World of Chabad Lubavitch Chabad of Central New Jersey
 
Saturday, December 14, 2019 - 16 Kislev 5780
 
About us | Donate | Contact us
The Rebbe
News & Events
Weekly Torah Portion
Magazine
Holidays
Torah Study
Ask The Rabbi
Jewish Calendar
Upcoming Events
Birthday & Yartzeit
Find a Chabad Center
Audio
Videos
Photo Gallery
Event Hall
Campus Housing
Kosher Dining Service
Camp Gan Israel
Mikvah
Arrange for Kaddish
Links
About Us
Contact Us
 
Email EMAIL UPDATES
Join our e-mail list
& get all the latest news & updates
 
Email CANDLE LIGHTING
4:16 PM in New Brunswick, NJ
Shabbat Ends 5:19 PM
Friday, 20 Dec 2019
Parashat 
»   Get Shabbat Times for your area
 
 
Email DONATE
Help support Chabad of Central New Jersey by making a donation. Donate today!
 

 

 

 

 

 

 

 

 

 

 

 

 

 

 

 

 

 

Share |
Miracle on the Hudson

There are many miracles that we experience on a day-to-day basis, but for the most part, these are personal miracles. It is rare that G-d performs a miracle on such a grand scale that the whole world witnesses and recognizes the event as miraculous.

The recent “miracle on the Hudson” was one such event. A fully loaded passenger plane, the U.S. Airways Airbus A320, made an impeccable emergency landing on the Hudson River when both its engines were knocked out by a flock of geese. All 155 people onboard survived.

It’s unlikely that will ever write a “Song of the Sea” for the Hudson River miracle as we did for the miracle at the Sea of Reeds. Yet there is no doubt that the extraordinary outcome of this potential disaster was due to a series of miracles.

The first miracle was the pilot assigned to the flight, Captain Chesley “Sully” Sullenberg, a former fighter pilot and airline safety consultant. Sullenberg learned to fly at age 14, and flew fighter jets in the air force. He not only learned to pilot a plane, but mastered the science, the art, and the technique of flying and flight safety. He investigated air disasters and studied the psychology of how flight crews behave during a crisis. In a sense, those five minutes aboard flight 1549 were something he had been gearing up for his entire life.

The second miracle was the timing of the descent, shortly after takeoff, when most passengers were still strapped into their seatbelts and before the flight attendants had begun taking out snack carts. Passengers were protected from the impact, and flight attendants were able to respond rapidly to the crisis without having to stow the heavy food carts. Furthermore, weather was clear, and the pilot was able to land the plane on the calm Hudson River rather in the turbulent Atlantic.

The pilot brought the plane down on a highly trafficked stretch of the Hudson. The plane landed on water and not on Manhattan Island, which would have been a far more devastating disaster. Although there were many ferry boats, patrol boats, helicopters and private planes hovering in or above the water, there were no collisions as the plane made its emergency landing. Yet, the presence of the many ferry and patrol boats made the brilliant and rapid water rescue possible.

Had the airplane landed a few hundred yards to the north, it would have hit the George Washington Bridge, causing devastating damage and a heavy loss of life.

The pilot made an incredibly soft landing, despite having no engines and no power. The passengers felt an impact no stronger than a rear-end collision, the force sending them into the seat in front of them. The pilot landed the plane with the tail down and nose up, exactly how the textbooks say an emergency water landing of this sort should be accomplished. Because of the way the plane landed, it did not break apart on impact, and did not catch fire.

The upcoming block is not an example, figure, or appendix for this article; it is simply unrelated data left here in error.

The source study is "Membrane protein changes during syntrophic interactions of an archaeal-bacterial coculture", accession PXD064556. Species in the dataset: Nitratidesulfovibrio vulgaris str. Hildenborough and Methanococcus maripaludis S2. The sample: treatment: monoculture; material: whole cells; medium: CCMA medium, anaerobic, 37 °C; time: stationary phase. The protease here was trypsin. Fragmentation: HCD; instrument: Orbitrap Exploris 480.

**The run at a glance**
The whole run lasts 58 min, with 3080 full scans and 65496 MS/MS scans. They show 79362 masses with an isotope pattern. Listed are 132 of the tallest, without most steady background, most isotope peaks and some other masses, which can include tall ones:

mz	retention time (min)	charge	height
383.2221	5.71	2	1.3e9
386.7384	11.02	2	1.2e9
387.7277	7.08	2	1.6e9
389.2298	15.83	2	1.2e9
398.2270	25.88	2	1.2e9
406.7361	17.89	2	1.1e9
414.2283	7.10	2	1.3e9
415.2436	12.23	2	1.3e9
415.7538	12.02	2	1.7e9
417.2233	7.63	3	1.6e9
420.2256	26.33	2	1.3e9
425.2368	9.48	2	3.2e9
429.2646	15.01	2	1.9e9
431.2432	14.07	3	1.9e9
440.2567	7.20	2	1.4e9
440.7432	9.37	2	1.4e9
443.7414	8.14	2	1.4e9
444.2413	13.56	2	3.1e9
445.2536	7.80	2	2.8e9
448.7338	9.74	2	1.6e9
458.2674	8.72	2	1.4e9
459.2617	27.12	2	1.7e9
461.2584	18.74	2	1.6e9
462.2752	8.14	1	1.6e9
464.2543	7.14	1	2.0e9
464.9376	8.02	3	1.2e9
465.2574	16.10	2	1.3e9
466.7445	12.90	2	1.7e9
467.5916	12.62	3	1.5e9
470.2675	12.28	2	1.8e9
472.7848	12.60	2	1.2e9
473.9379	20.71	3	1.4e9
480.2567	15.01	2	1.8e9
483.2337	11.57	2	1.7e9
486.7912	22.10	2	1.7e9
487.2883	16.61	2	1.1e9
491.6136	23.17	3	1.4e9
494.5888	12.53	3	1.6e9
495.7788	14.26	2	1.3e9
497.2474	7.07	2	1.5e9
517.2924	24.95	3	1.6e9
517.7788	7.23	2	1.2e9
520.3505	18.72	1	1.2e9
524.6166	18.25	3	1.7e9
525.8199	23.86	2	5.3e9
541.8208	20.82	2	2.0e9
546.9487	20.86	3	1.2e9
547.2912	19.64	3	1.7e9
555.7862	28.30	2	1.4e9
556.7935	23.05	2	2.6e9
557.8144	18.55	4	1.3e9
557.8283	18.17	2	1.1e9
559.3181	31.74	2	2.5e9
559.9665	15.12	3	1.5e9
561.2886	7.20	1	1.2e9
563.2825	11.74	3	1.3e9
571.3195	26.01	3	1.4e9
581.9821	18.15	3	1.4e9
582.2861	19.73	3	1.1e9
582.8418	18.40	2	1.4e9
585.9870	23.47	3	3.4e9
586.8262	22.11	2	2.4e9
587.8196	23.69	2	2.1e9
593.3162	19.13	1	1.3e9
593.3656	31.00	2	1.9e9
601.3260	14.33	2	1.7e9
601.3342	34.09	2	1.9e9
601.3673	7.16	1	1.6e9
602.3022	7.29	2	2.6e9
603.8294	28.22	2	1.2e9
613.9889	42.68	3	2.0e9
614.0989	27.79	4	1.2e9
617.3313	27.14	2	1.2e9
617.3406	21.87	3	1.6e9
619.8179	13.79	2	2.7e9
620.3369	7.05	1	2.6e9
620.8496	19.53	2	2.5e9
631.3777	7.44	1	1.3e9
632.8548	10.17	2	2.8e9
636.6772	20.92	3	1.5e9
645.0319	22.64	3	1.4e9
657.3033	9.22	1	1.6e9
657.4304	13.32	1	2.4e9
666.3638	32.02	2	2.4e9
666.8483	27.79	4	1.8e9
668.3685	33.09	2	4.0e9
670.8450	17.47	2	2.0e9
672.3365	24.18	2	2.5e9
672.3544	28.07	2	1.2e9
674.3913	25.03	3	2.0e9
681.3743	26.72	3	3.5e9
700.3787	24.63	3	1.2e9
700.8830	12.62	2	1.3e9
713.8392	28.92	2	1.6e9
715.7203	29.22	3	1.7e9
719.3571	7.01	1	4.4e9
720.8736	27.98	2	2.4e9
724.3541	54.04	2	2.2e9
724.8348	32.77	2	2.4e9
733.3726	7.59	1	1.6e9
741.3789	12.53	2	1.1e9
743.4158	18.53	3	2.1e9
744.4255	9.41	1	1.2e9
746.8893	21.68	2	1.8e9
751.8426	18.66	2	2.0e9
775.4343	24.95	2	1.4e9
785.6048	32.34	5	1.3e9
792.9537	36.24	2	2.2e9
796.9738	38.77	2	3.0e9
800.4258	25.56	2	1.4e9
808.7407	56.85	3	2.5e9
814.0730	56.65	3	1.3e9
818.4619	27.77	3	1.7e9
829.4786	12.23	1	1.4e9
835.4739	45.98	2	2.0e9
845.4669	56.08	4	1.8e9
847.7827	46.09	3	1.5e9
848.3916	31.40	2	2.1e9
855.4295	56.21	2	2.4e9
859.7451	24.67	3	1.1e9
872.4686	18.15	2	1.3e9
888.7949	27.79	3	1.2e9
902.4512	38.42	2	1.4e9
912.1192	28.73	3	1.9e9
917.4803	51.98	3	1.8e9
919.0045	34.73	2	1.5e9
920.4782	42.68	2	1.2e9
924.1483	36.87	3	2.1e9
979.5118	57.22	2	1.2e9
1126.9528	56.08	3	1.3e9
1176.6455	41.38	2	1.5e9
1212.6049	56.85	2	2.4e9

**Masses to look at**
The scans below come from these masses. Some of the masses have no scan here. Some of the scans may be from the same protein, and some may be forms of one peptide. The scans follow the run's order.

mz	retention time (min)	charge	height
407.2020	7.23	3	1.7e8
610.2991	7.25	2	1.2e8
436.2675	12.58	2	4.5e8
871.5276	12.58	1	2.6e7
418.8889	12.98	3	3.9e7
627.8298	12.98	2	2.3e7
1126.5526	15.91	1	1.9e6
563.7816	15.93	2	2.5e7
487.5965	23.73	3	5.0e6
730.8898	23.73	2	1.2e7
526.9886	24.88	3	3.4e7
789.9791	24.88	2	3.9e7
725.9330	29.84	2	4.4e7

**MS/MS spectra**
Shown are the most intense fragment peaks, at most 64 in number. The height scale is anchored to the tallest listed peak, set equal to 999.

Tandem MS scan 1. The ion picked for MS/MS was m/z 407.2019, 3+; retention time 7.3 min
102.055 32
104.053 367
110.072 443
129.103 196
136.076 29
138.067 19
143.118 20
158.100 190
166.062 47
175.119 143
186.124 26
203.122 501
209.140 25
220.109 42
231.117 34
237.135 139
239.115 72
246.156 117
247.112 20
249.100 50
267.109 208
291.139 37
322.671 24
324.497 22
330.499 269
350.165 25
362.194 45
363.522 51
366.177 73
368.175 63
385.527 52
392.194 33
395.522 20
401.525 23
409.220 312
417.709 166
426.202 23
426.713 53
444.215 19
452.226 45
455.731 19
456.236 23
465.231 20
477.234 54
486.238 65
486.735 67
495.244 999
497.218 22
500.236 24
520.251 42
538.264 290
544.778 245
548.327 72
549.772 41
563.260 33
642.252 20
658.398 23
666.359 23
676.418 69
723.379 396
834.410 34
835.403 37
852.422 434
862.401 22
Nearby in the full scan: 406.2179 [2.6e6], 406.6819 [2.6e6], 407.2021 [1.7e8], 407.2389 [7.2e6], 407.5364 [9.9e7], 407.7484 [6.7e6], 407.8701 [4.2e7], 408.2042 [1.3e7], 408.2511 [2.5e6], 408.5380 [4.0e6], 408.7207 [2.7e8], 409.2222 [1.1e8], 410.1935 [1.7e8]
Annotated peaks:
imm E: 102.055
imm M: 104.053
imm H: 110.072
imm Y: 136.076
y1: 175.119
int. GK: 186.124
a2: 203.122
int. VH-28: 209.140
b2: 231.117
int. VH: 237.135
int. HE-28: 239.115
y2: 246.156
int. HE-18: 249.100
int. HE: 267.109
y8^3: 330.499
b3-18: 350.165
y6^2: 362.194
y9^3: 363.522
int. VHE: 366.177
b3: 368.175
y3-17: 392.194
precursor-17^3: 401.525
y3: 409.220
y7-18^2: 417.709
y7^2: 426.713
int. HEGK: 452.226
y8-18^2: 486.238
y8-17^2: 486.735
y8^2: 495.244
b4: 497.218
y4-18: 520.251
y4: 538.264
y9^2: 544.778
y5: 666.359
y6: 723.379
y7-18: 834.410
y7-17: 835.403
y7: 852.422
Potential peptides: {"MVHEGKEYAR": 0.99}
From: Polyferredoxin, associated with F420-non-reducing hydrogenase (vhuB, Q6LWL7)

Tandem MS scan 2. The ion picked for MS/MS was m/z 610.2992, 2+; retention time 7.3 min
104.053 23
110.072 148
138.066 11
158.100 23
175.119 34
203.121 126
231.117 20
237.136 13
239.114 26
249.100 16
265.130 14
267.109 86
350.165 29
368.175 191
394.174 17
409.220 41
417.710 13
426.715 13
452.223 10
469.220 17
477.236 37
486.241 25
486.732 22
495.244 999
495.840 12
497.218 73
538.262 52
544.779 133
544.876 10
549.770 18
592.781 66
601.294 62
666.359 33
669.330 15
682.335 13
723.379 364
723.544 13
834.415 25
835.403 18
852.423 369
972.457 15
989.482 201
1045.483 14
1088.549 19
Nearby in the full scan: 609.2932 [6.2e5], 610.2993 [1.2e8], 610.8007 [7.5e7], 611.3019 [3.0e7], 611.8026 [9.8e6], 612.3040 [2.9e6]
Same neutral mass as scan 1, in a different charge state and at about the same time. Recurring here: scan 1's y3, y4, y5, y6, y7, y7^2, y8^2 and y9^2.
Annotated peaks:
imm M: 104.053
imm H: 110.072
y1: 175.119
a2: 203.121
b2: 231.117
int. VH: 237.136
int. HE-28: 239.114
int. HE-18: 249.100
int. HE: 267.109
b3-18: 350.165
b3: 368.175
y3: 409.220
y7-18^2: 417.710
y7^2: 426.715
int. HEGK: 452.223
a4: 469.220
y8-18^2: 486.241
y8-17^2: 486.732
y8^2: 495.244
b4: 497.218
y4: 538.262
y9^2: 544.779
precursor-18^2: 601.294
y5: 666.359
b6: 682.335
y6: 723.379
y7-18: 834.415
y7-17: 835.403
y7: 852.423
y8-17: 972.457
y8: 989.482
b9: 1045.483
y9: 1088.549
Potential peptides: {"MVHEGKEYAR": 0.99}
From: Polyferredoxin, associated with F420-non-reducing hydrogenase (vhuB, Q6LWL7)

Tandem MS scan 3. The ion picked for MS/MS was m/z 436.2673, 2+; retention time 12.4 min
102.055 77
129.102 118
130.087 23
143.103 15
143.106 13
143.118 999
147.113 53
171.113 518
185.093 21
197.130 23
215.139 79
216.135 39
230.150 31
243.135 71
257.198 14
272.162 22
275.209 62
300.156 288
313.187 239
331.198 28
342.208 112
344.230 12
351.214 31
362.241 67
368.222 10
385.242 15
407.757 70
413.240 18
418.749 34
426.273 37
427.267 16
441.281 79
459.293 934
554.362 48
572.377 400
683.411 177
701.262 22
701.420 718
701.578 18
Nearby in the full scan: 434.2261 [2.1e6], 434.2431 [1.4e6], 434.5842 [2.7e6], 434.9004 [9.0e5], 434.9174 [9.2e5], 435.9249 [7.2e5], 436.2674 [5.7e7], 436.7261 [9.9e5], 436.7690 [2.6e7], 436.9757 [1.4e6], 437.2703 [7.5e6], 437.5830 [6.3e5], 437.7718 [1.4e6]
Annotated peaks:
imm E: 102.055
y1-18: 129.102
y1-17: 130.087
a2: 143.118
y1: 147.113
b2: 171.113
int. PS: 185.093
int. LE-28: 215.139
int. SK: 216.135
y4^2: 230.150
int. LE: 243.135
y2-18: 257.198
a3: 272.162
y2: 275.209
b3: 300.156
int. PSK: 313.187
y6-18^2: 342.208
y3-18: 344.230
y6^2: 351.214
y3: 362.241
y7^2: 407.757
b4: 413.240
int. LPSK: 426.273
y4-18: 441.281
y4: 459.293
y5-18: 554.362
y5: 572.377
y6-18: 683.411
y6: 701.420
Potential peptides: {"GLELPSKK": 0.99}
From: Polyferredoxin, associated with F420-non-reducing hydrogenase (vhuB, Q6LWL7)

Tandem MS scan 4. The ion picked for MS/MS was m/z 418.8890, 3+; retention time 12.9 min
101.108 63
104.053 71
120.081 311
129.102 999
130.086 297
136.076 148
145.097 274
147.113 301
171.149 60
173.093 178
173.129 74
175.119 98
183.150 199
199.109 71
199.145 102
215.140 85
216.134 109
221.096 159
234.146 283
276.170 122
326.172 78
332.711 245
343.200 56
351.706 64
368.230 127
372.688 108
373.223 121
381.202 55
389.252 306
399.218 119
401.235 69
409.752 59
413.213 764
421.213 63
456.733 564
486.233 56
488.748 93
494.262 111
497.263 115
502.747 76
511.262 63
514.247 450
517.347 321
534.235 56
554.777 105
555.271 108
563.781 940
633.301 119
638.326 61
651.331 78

As soon as the plane landed, it began to take on water. The feet and then the knees of the passengers became submerged in the freezing water. Flight attendants attempted to get the plane’s back doors open but were not successful. Instead they began sending passengers forward, to the exits over the wings. This movement helped keep the plane steady and allowed the passengers to be moved to safety.

As soon as passengers exited onto the wings, rescue boats were already on hand to take them aboard. Many passengers were moved directly from the plane to a boat, without ever reaching the water. Despite the chaos, the passengers remained calm and followed the instructions of the flight crew and rescuers. The boat operators had all been trained in search and rescue operations; this was a chance for them to put their training into effect, which they did flawlessly.

One terrified mother stood on the plane’s wings, clutching her baby, afraid to toss him to safety in a lifeboat. Finally, fellow passengers prevailed on her to save the baby, and then she herself was helped to safety.

Despite the time they spent in the freezing water, most passengers suffered from only mild hypothermia. Some passengers suffered sprains and scrapes; the worst injury was two broken legs. All passengers were immediately evacuated to shelter on either the Manhattan or New Jersey side of the Hudson. The many resources available in the New York metropolitan area contributed to the rapid response and rescue operation.

In the Passover Haggadah, we recite, “If G-d had split the sea for us, but had not brought us over onto dry land, that would have been enough.” Here G-d split the sea for a phenomenally trained pilot, and all the passengers were brought safely over onto dry land, in the eyes of the entire world. For that, we praise G-d and give Him our everlasting thanks. Dayenu.
 

 


About us | Donate | Contact us | The Rebbe | News | Parsha | Magazine | Holidays | Questions & Answers | Audio | Video | See mobile site

 
© 2007 Chabad of Central New Jersey. All rights reserved.
 
site designed & powered by Dextel.net